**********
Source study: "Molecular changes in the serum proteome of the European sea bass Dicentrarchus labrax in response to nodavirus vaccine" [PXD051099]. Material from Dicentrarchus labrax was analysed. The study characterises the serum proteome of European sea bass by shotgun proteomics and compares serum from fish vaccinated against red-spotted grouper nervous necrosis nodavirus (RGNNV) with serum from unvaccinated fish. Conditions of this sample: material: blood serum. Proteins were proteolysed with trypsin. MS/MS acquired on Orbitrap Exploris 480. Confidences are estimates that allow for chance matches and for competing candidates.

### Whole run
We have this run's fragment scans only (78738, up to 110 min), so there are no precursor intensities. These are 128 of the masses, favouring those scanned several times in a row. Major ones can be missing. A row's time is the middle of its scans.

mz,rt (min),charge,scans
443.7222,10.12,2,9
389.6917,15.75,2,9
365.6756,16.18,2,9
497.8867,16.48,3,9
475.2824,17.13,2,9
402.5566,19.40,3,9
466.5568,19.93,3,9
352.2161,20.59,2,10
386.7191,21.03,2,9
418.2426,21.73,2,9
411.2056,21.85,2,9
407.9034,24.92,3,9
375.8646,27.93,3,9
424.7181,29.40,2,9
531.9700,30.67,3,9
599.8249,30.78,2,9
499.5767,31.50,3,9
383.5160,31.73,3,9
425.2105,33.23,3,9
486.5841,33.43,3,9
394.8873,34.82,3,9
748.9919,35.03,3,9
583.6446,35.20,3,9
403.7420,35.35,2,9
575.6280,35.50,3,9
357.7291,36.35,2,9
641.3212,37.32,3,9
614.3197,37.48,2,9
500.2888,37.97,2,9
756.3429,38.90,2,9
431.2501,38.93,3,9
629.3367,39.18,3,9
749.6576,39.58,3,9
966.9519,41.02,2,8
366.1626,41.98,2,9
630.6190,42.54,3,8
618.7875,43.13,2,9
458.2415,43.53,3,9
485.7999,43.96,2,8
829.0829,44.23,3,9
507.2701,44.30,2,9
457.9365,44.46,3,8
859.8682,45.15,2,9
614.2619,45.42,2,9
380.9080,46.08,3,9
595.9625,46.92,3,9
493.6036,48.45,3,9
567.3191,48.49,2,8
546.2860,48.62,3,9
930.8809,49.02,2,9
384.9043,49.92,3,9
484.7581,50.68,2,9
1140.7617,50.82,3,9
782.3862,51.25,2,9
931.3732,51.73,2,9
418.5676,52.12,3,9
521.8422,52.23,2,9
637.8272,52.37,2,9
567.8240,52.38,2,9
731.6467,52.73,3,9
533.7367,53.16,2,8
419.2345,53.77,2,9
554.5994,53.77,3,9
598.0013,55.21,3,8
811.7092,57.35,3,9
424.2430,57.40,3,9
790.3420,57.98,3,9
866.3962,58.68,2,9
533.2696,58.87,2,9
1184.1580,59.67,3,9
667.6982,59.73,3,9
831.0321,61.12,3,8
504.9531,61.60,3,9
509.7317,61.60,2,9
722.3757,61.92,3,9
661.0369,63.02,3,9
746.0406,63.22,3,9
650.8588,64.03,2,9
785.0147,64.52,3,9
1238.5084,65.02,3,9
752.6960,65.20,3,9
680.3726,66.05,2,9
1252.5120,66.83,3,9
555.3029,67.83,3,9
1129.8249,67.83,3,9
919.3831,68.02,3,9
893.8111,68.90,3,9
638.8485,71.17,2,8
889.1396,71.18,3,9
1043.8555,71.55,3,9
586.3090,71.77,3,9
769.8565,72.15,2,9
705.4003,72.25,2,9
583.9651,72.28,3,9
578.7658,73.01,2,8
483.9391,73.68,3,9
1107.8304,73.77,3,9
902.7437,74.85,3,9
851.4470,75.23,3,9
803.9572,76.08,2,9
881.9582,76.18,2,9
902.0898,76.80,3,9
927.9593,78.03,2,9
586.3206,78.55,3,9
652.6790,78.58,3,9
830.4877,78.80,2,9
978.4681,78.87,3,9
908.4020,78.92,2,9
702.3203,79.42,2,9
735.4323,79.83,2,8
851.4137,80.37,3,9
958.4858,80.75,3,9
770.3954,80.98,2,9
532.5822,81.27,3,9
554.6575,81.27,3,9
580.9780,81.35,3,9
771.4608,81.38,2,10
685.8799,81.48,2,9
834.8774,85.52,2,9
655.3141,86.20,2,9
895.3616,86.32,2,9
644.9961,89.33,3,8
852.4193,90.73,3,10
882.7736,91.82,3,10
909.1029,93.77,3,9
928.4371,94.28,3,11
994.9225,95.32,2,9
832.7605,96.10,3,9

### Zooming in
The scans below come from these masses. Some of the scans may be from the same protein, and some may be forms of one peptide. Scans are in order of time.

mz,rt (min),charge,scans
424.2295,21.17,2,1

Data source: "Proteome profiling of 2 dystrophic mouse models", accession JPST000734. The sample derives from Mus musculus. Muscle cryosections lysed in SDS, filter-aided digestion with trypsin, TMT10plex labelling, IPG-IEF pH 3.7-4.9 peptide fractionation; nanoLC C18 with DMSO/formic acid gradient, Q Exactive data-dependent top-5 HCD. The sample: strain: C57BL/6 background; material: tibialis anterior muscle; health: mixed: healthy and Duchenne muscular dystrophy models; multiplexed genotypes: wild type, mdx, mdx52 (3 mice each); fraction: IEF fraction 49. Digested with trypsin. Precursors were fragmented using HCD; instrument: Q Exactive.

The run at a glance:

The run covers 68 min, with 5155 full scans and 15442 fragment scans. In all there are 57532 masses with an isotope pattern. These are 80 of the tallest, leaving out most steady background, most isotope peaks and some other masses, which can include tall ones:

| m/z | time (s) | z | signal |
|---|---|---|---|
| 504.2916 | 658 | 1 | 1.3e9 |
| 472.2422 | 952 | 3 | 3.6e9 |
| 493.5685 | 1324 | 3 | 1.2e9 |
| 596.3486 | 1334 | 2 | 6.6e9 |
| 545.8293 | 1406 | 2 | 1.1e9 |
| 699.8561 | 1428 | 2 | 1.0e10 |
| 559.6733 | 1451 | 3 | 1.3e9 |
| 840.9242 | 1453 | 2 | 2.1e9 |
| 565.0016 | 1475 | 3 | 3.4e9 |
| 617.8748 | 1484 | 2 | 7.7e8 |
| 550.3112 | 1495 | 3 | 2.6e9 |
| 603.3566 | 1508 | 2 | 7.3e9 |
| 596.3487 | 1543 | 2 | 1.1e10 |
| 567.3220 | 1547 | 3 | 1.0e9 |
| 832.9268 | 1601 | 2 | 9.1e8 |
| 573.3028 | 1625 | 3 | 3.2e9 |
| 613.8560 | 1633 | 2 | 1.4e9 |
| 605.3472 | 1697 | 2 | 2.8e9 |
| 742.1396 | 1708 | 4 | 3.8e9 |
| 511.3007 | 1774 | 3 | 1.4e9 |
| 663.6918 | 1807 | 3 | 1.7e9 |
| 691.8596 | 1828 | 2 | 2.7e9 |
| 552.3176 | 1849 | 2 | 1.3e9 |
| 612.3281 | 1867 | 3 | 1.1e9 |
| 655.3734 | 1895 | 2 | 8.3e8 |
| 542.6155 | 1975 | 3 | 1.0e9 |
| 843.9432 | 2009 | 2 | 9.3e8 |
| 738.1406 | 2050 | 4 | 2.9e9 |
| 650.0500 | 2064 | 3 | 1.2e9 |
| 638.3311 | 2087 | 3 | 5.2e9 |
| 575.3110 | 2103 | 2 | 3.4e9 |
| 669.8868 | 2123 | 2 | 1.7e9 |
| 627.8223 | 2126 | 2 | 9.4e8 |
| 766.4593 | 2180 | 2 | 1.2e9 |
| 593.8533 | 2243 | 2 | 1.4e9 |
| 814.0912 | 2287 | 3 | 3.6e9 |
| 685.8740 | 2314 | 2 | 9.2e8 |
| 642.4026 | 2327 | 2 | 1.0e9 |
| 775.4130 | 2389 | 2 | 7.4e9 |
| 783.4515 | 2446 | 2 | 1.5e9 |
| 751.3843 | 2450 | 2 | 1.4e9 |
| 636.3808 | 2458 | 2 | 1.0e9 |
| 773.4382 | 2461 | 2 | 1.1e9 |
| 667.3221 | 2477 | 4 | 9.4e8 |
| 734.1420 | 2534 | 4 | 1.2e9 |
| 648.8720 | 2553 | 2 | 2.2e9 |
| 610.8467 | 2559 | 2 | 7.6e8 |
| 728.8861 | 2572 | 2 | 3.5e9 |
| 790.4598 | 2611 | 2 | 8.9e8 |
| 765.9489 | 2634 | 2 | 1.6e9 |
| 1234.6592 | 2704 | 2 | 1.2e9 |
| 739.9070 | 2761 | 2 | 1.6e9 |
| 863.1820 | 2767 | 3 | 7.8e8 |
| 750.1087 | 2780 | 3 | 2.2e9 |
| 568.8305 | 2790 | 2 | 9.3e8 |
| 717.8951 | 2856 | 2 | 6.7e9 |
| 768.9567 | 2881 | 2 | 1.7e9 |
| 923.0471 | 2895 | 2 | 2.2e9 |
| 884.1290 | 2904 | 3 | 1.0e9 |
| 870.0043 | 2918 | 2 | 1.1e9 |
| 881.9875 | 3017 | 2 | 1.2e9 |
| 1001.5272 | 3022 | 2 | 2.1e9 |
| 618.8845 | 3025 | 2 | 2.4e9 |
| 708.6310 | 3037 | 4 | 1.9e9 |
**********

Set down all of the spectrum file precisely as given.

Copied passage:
Source study: "Molecular changes in the serum proteome of the European sea bass Dicentrarchus labrax in response to nodavirus vaccine" [PXD051099]. Material from Dicentrarchus labrax was analysed. The study characterises the serum proteome of European sea bass by shotgun proteomics and compares serum from fish vaccinated against red-spotted grouper nervous necrosis nodavirus (RGNNV) with serum from unvaccinated fish. Conditions of this sample: material: blood serum. Proteins were proteolysed with trypsin. MS/MS acquired on Orbitrap Exploris 480. Confidences are estimates that allow for chance matches and for competing candidates.

### Whole run
We have this run's fragment scans only (78738, up to 110 min), so there are no precursor intensities. These are 128 of the masses, favouring those scanned several times in a row. Major ones can be missing. A row's time is the middle of its scans.

mz,rt (min),charge,scans
443.7222,10.12,2,9
389.6917,15.75,2,9
365.6756,16.18,2,9
497.8867,16.48,3,9
475.2824,17.13,2,9
402.5566,19.40,3,9
466.5568,19.93,3,9
352.2161,20.59,2,10
386.7191,21.03,2,9
418.2426,21.73,2,9
411.2056,21.85,2,9
407.9034,24.92,3,9
375.8646,27.93,3,9
424.7181,29.40,2,9
531.9700,30.67,3,9
599.8249,30.78,2,9
499.5767,31.50,3,9
383.5160,31.73,3,9
425.2105,33.23,3,9
486.5841,33.43,3,9
394.8873,34.82,3,9
748.9919,35.03,3,9
583.6446,35.20,3,9
403.7420,35.35,2,9
575.6280,35.50,3,9
357.7291,36.35,2,9
641.3212,37.32,3,9
614.3197,37.48,2,9
500.2888,37.97,2,9
756.3429,38.90,2,9
431.2501,38.93,3,9
629.3367,39.18,3,9
749.6576,39.58,3,9
966.9519,41.02,2,8
366.1626,41.98,2,9
630.6190,42.54,3,8
618.7875,43.13,2,9
458.2415,43.53,3,9
485.7999,43.96,2,8
829.0829,44.23,3,9
507.2701,44.30,2,9
457.9365,44.46,3,8
859.8682,45.15,2,9
614.2619,45.42,2,9
380.9080,46.08,3,9
595.9625,46.92,3,9
493.6036,48.45,3,9
567.3191,48.49,2,8
546.2860,48.62,3,9
930.8809,49.02,2,9
384.9043,49.92,3,9
484.7581,50.68,2,9
1140.7617,50.82,3,9
782.3862,51.25,2,9
931.3732,51.73,2,9
418.5676,52.12,3,9
521.8422,52.23,2,9
637.8272,52.37,2,9
567.8240,52.38,2,9
731.6467,52.73,3,9
533.7367,53.16,2,8
419.2345,53.77,2,9
554.5994,53.77,3,9
598.0013,55.21,3,8
811.7092,57.35,3,9
424.2430,57.40,3,9
790.3420,57.98,3,9
866.3962,58.68,2,9
533.2696,58.87,2,9
1184.1580,59.67,3,9
667.6982,59.73,3,9
831.0321,61.12,3,8
504.9531,61.60,3,9
509.7317,61.60,2,9
722.3757,61.92,3,9
661.0369,63.02,3,9
746.0406,63.22,3,9
650.8588,64.03,2,9
785.0147,64.52,3,9
1238.5084,65.02,3,9
752.6960,65.20,3,9
680.3726,66.05,2,9
1252.5120,66.83,3,9
555.3029,67.83,3,9
1129.8249,67.83,3,9
919.3831,68.02,3,9
893.8111,68.90,3,9
638.8485,71.17,2,8
889.1396,71.18,3,9
1043.8555,71.55,3,9
586.3090,71.77,3,9
769.8565,72.15,2,9
705.4003,72.25,2,9
583.9651,72.28,3,9
578.7658,73.01,2,8
483.9391,73.68,3,9
1107.8304,73.77,3,9
902.7437,74.85,3,9
851.4470,75.23,3,9
803.9572,76.08,2,9
881.9582,76.18,2,9
902.0898,76.80,3,9
927.9593,78.03,2,9
586.3206,78.55,3,9
652.6790,78.58,3,9
830.4877,78.80,2,9
978.4681,78.87,3,9
908.4020,78.92,2,9
702.3203,79.42,2,9
735.4323,79.83,2,8
851.4137,80.37,3,9
958.4858,80.75,3,9
770.3954,80.98,2,9
532.5822,81.27,3,9
554.6575,81.27,3,9
580.9780,81.35,3,9
771.4608,81.38,2,10
685.8799,81.48,2,9
834.8774,85.52,2,9
655.3141,86.20,2,9
895.3616,86.32,2,9
644.9961,89.33,3,8
852.4193,90.73,3,10
882.7736,91.82,3,10
909.1029,93.77,3,9
928.4371,94.28,3,11
994.9225,95.32,2,9
832.7605,96.10,3,9

### Zooming in
The scans below come from these masses. Some of the scans may be from the same protein, and some may be forms of one peptide. Scans are in order of time.

mz,rt (min),charge,scans
424.2295,21.17,2,1

Data source: "Proteome profiling of 2 dystrophic mouse models", accession JPST000734. The sample derives from Mus musculus. Muscle cryosections lysed in SDS, filter-aided digestion with trypsin, TMT10plex labelling, IPG-IEF pH 3.7-4.9 peptide fractionation; nanoLC C18 with DMSO/formic acid gradient, Q Exactive data-dependent top-5 HCD. The sample: strain: C57BL/6 background; material: tibialis anterior muscle; health: mixed: healthy and Duchenne muscular dystrophy models; multiplexed genotypes: wild type, mdx, mdx52 (3 mice each); fraction: IEF fraction 49. Digested with trypsin. Precursors were fragmented using HCD; instrument: Q Exactive.

The run at a glance:

The run covers 68 min, with 5155 full scans and 15442 fragment scans. In all there are 57532 masses with an isotope pattern. These are 80 of the tallest, leaving out most steady background, most isotope peaks and some other masses, which can include tall ones:

| m/z | time (s) | z | signal |
|---|---|---|---|
| 504.2916 | 658 | 1 | 1.3e9 |
| 472.2422 | 952 | 3 | 3.6e9 |
| 493.5685 | 1324 | 3 | 1.2e9 |
| 596.3486 | 1334 | 2 | 6.6e9 |
| 545.8293 | 1406 | 2 | 1.1e9 |
| 699.8561 | 1428 | 2 | 1.0e10 |
| 559.6733 | 1451 | 3 | 1.3e9 |
| 840.9242 | 1453 | 2 | 2.1e9 |
| 565.0016 | 1475 | 3 | 3.4e9 |
| 617.8748 | 1484 | 2 | 7.7e8 |
| 550.3112 | 1495 | 3 | 2.6e9 |
| 603.3566 | 1508 | 2 | 7.3e9 |
| 596.3487 | 1543 | 2 | 1.1e10 |
| 567.3220 | 1547 | 3 | 1.0e9 |
| 832.9268 | 1601 | 2 | 9.1e8 |
| 573.3028 | 1625 | 3 | 3.2e9 |
| 613.8560 | 1633 | 2 | 1.4e9 |
| 605.3472 | 1697 | 2 | 2.8e9 |
| 742.1396 | 1708 | 4 | 3.8e9 |
| 511.3007 | 1774 | 3 | 1.4e9 |
| 663.6918 | 1807 | 3 | 1.7e9 |
| 691.8596 | 1828 | 2 | 2.7e9 |
| 552.3176 | 1849 | 2 | 1.3e9 |
| 612.3281 | 1867 | 3 | 1.1e9 |
| 655.3734 | 1895 | 2 | 8.3e8 |
| 542.6155 | 1975 | 3 | 1.0e9 |
| 843.9432 | 2009 | 2 | 9.3e8 |
| 738.1406 | 2050 | 4 | 2.9e9 |
| 650.0500 | 2064 | 3 | 1.2e9 |
| 638.3311 | 2087 | 3 | 5.2e9 |
| 575.3110 | 2103 | 2 | 3.4e9 |
| 669.8868 | 2123 | 2 | 1.7e9 |
| 627.8223 | 2126 | 2 | 9.4e8 |
| 766.4593 | 2180 | 2 | 1.2e9 |
| 593.8533 | 2243 | 2 | 1.4e9 |
| 814.0912 | 2287 | 3 | 3.6e9 |
| 685.8740 | 2314 | 2 | 9.2e8 |
| 642.4026 | 2327 | 2 | 1.0e9 |
| 775.4130 | 2389 | 2 | 7.4e9 |
| 783.4515 | 2446 | 2 | 1.5e9 |
| 751.3843 | 2450 | 2 | 1.4e9 |
| 636.3808 | 2458 | 2 | 1.0e9 |
| 773.4382 | 2461 | 2 | 1.1e9 |
| 667.3221 | 2477 | 4 | 9.4e8 |
| 734.1420 | 2534 | 4 | 1.2e9 |
| 648.8720 | 2553 | 2 | 2.2e9 |
| 610.8467 | 2559 | 2 | 7.6e8 |
| 728.8861 | 2572 | 2 | 3.5e9 |
| 790.4598 | 2611 | 2 | 8.9e8 |
| 765.9489 | 2634 | 2 | 1.6e9 |
| 1234.6592 | 2704 | 2 | 1.2e9 |
| 739.9070 | 2761 | 2 | 1.6e9 |
| 863.1820 | 2767 | 3 | 7.8e8 |
| 750.1087 | 2780 | 3 | 2.2e9 |
| 568.8305 | 2790 | 2 | 9.3e8 |
| 717.8951 | 2856 | 2 | 6.7e9 |
| 768.9567 | 2881 | 2 | 1.7e9 |
| 923.0471 | 2895 | 2 | 2.2e9 |
| 884.1290 | 2904 | 3 | 1.0e9 |
| 870.0043 | 2918 | 2 | 1.1e9 |
| 881.9875 | 3017 | 2 | 1.2e9 |
| 1001.5272 | 3022 | 2 | 2.1e9 |
| 618.8845 | 3025 | 2 | 2.4e9 |
| 708.6310 | 3037 | 4 | 1.9e9 |